Books Read in September 2022

Picture Books

The Waiting Place: When Home is Lost and Not Yet Found
Dina Nayeri  and Anna Bosch Miralpeix
Read for Librarian Book Group

This is a photo-illustrated story of a few of the many children who live in refugee camps in Greece. I wasn’t on board with the camp itself being personified, but I really appreciated the photos. What a talented photographer!

Berry Song
Michaela Goade
Read for Librarian Book Group

Berry picking in Alaska with a Tlingit grandmother and her granddaughter.

Middle Grade

My Own Lightning
Lauren Wolk
Read for Librarian Book Group

This book picks up not long after the events of Wolf Hollow and some of the writing assumes that the details of the first book are fresh in readers’ minds. There are some glorious sentences and a solid redemption plot. It also seems a best-case scenario of being hit by lightning.

Attack of the Black Rectangles
Amy Sarig King
Read for Librarian Book Group

A very nuanced look at classroom censorship and busy-bodying in general. Excellent characters, a razor-sharp plot, great discussions about protecting boys while slighting girls, and a very A.S. King-type plot about Max’s dad.

The Language of Seabirds
Will Taylor
Read for Librarian Book Group

This book is drenched in emotions and we’re right along with Jeremy as he spends two weeks with his father at the beach (the Oregon Coast, expertly rendered without pointing to any specific beach town) while his mother moves out of the family home.

I loved the language of seabirds and Jeremy’s feelings about a boy he might like.

Young Adult

Saint Anything
Sarah Dessen

Sidney’s life changed because of her brother’s choices. As her mother puts all her energy into her brother’s prison sentence, Sidney attempts to make a new life. There was a lot of really good unfair parental choices on which to take umbrage on Sidney’s part for.

How You Grow Wings
Rimma Onoseta
Read for Librarian Book Group

Since the number of YA books set in Nigeria is slim, this provides a window into that world. This is more of a character-based study that follows two sisters for a time. As with most character-based novels I read, I found it to ramble and to be unsatisfying.

The Weight of Blood
Tiffany Jackson

A near-perfect homage to Stephen King’s Carrie, but this time set in a small southern town with separate proms: the white prom and the everyone else prom. This main character is half-Black and raised by her white father, who passes her off as white.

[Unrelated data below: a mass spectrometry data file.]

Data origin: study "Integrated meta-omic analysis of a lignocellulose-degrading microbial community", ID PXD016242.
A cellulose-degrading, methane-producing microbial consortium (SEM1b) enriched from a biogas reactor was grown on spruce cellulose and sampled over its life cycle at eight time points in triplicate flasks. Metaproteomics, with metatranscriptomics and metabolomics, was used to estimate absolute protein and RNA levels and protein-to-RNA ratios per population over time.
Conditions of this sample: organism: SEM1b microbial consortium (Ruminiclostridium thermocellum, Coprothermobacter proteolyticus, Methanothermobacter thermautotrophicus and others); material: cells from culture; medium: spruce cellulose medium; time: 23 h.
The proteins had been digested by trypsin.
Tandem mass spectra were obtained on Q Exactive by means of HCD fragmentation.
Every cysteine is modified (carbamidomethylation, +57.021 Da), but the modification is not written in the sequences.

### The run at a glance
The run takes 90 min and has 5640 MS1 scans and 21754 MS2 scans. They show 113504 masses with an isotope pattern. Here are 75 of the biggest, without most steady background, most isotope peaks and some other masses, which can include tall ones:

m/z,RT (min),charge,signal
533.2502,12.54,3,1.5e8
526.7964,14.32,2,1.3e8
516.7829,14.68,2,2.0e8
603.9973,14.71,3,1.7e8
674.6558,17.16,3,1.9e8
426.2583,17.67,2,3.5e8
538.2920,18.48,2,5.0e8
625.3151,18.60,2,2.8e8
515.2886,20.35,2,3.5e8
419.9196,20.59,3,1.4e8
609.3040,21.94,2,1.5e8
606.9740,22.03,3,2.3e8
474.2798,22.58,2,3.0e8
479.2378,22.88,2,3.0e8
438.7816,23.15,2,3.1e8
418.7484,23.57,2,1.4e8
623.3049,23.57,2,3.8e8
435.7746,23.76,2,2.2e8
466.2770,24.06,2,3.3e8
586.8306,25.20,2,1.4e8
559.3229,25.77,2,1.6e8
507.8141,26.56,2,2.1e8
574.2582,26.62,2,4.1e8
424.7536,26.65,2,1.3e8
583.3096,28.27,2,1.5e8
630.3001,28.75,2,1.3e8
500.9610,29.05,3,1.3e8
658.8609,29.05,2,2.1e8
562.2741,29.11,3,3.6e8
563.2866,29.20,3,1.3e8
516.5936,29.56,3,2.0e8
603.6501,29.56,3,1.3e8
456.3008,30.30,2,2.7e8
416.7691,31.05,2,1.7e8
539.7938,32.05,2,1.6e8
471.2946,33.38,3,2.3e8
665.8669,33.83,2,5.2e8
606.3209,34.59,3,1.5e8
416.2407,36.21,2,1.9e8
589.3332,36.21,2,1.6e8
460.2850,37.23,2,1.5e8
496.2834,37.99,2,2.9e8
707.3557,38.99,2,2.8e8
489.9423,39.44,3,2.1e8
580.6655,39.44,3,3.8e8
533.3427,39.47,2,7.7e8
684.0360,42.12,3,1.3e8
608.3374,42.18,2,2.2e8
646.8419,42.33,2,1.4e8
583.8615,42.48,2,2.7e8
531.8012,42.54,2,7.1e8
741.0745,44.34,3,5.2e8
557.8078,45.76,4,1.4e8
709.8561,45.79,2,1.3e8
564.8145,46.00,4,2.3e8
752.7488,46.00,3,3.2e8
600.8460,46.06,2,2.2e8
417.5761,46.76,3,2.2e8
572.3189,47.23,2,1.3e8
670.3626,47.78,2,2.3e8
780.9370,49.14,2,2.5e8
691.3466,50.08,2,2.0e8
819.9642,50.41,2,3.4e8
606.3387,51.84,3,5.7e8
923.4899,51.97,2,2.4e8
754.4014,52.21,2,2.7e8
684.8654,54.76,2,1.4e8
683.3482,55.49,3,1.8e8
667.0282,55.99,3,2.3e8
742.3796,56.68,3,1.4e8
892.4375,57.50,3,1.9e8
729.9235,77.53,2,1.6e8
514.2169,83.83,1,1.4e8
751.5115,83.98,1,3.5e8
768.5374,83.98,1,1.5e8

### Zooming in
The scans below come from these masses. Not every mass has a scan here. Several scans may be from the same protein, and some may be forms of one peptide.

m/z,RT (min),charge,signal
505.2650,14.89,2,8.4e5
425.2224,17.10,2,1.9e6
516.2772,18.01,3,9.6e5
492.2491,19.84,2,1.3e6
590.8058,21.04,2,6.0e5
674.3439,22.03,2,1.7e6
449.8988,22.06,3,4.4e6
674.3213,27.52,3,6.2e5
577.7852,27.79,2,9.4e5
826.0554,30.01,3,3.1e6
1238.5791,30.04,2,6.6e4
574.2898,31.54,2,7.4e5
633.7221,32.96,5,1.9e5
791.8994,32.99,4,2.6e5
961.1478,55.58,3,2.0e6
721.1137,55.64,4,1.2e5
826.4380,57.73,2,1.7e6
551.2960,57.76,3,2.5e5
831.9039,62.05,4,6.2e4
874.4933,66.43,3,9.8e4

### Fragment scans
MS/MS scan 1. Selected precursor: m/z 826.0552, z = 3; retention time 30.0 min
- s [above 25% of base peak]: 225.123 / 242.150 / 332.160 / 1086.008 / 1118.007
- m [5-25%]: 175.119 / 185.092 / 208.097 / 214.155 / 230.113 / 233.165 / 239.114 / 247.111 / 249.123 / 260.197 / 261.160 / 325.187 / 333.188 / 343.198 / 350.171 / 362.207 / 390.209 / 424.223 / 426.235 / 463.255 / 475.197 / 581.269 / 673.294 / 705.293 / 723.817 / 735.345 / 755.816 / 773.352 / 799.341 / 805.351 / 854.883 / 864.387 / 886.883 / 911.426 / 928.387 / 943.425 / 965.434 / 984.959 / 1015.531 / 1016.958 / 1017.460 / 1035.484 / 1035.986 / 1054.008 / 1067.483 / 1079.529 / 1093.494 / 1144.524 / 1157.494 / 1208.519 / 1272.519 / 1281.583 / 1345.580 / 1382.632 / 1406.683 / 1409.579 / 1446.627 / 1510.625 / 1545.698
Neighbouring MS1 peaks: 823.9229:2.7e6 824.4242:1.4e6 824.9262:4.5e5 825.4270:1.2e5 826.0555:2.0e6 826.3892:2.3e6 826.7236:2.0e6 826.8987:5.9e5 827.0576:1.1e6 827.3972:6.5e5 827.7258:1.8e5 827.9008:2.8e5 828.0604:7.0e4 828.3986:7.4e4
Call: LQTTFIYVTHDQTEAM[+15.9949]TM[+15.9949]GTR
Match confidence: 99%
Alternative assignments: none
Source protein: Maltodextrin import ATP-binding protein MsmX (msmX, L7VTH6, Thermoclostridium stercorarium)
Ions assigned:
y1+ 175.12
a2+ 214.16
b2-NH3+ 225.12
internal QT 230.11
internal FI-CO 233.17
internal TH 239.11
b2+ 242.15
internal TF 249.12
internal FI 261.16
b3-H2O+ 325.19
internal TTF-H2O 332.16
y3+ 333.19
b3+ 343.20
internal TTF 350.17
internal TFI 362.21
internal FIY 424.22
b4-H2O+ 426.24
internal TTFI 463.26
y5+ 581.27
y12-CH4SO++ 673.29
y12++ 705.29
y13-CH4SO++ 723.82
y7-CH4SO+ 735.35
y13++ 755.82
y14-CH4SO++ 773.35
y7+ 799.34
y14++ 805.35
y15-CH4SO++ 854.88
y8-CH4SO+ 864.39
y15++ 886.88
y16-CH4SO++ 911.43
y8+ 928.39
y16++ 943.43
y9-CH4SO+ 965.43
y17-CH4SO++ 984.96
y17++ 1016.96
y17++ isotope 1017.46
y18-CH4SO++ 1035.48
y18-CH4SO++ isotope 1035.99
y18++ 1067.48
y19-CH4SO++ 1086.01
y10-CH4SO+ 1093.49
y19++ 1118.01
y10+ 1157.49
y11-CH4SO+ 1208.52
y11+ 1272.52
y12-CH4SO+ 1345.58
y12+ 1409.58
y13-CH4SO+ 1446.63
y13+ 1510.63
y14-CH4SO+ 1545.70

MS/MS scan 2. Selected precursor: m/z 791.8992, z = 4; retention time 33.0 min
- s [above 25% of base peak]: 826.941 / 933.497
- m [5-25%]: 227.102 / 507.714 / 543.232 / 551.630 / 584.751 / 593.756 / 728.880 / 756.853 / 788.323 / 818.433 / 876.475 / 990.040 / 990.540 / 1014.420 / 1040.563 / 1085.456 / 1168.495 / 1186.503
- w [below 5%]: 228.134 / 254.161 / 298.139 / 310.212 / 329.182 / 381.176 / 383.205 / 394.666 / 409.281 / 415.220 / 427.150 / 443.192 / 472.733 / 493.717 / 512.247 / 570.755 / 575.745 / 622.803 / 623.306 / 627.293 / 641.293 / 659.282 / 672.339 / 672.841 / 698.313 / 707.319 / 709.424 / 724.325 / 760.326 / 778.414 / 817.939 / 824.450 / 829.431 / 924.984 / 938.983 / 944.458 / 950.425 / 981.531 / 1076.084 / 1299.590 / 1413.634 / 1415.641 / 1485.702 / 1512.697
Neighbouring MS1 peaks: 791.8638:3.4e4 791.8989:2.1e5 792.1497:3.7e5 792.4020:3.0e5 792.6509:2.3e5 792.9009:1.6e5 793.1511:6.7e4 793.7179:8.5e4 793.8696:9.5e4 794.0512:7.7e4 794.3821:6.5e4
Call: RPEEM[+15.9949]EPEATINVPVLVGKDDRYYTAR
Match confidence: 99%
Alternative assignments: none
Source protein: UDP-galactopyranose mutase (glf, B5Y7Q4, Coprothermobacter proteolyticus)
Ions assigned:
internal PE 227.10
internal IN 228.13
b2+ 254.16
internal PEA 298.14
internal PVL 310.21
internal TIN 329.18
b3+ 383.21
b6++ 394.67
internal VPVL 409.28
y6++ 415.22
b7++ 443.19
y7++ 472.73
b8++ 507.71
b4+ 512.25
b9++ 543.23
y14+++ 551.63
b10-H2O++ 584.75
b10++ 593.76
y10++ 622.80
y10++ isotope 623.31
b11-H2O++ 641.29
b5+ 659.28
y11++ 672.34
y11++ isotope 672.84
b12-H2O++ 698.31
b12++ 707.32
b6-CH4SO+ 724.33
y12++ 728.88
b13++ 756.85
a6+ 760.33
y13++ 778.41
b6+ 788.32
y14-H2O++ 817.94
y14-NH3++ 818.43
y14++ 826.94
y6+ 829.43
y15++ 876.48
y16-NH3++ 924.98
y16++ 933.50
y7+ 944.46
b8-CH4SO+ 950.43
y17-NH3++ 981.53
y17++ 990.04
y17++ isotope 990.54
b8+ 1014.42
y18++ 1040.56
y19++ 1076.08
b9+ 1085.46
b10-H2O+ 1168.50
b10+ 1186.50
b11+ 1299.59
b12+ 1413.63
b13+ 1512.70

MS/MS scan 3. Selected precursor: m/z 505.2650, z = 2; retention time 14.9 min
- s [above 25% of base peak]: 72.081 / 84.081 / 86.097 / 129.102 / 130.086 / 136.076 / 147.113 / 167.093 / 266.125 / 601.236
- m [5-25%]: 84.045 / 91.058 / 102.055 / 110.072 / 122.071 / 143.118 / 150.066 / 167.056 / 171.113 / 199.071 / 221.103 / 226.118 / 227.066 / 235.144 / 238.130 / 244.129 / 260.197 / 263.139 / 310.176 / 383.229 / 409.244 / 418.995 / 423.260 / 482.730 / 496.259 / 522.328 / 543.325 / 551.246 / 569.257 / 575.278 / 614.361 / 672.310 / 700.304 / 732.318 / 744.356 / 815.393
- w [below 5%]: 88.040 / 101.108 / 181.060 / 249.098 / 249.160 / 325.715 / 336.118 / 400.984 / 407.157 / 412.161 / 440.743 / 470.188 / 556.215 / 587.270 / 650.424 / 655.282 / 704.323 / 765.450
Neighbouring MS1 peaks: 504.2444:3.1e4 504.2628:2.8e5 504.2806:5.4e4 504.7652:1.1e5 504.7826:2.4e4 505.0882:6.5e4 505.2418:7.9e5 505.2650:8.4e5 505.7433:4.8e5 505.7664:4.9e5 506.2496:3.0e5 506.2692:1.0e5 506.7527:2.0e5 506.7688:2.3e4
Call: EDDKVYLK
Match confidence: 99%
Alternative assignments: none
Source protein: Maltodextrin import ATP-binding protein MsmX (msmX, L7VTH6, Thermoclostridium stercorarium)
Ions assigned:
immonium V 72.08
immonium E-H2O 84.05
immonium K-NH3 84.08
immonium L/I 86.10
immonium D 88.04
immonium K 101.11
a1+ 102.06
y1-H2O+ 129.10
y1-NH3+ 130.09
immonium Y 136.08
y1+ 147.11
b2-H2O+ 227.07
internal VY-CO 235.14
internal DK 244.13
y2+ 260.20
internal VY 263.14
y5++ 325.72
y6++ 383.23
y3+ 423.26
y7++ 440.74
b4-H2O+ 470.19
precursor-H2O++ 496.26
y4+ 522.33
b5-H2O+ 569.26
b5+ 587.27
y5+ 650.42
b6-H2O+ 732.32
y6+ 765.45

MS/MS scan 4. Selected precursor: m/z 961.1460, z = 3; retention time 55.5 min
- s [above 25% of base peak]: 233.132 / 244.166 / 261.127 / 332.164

Transcripts from a podcast about the tragic event Maddy was involved in are interspersed with omniscient third-person viewpoint to dig in on the details.

I’m a big wimp who doesn’t read horror, but my love for Tiffany Jackson’s writing kept me going through this scary book. I did wonder if it would have been better to mention Carrie in the book? It seemed odd that no one in the town was familiar with that particular prom horror story.

The Life and Crimes of Hoodie Rosen
Read for Librarian Book Group

A great window into an Orthodox Jewish community. I found the overall plot arc to be rocky in a first-book sort of way. I look forward to the author’s next book.

Keeping the Moon
Sarah Dessen

This book was published in 2004 and with it comes the idea that being 45 pounds overweight makes you grotesque. The main character felt that way and nothing in the story ever called out that feeling. So that part hasn’t aged well. Other than that, this was a standard Sarah Dessen story: summer, outsider, learns something, finds cute boy to love.

The Truth Project
Dante Medema

A novel in verse (and text messages) about Cordelia’s senior project that exposes her to the fact that her father is not her biological father. Many interesting things happen as she wades through the fallout.

This is Why They Hate Us
Aaron Aceves

Books about bisexual teenage boys are in short supply and this is a welcome addition to the LGBTQIA+ canon. Enrique’s summer of exploration rambles, but is engaging throughout.

Grownup Fiction

Beach Read
Emily Henry

Two writers, two summer houses next to each other. The premise was great: romance writer finds out her parents amazing marriage wasn’t what she thought it was. That, combined with undergraduate co-lust-ees reunited, made for great reading.

Young Nonfiction

Honeybee Rescue: A Backyard Drama
Loree Griffin Burns, Ellen Harasimowicz
Read for Librarian Book Group

A photo-illustrated exploration of a beekeeper and the honeybee rescuer who moves a bee colony that has swarmed.

Grownup Nonfiction

How to Keep House While Drowning: A Gentle Approach to Cleaning and Organizing
K.C. Davis

Davis helps people who have problems completing care tasks (the term she uses for cleaning and chores). This is a kind and gentle approach to keeping house: renaming, stripping things down to the basics, realizing that cleaning is not moral and that not cleaning is not immoral. The author includes a five-point plan for cleaning every room that I quite liked. The book is designed to be read by people with ADHD. I found the more inclusive font to be hard for me to read. This is worth checking out if you go through periods of inability to get house and personal care tasks done.

The Curve of Time
M. Wylie Blanchet

Blanchet’s essays are about her time exploring the British Columbia coast in the 1920s and 1930s when she and her five children lived on a 25-foot boat. Her observations about the Indians (her term—the book was published in the early 1960s) are not great. At the time of publication, “killer” whales were not the orcas that we know today. Those things didn’t play well with my 2022 sensibilities. What does work are her lyrical and amusing descriptions, her small-space living before that became a thing, and the wonder of exploring with no firm plan and many children, some rather small.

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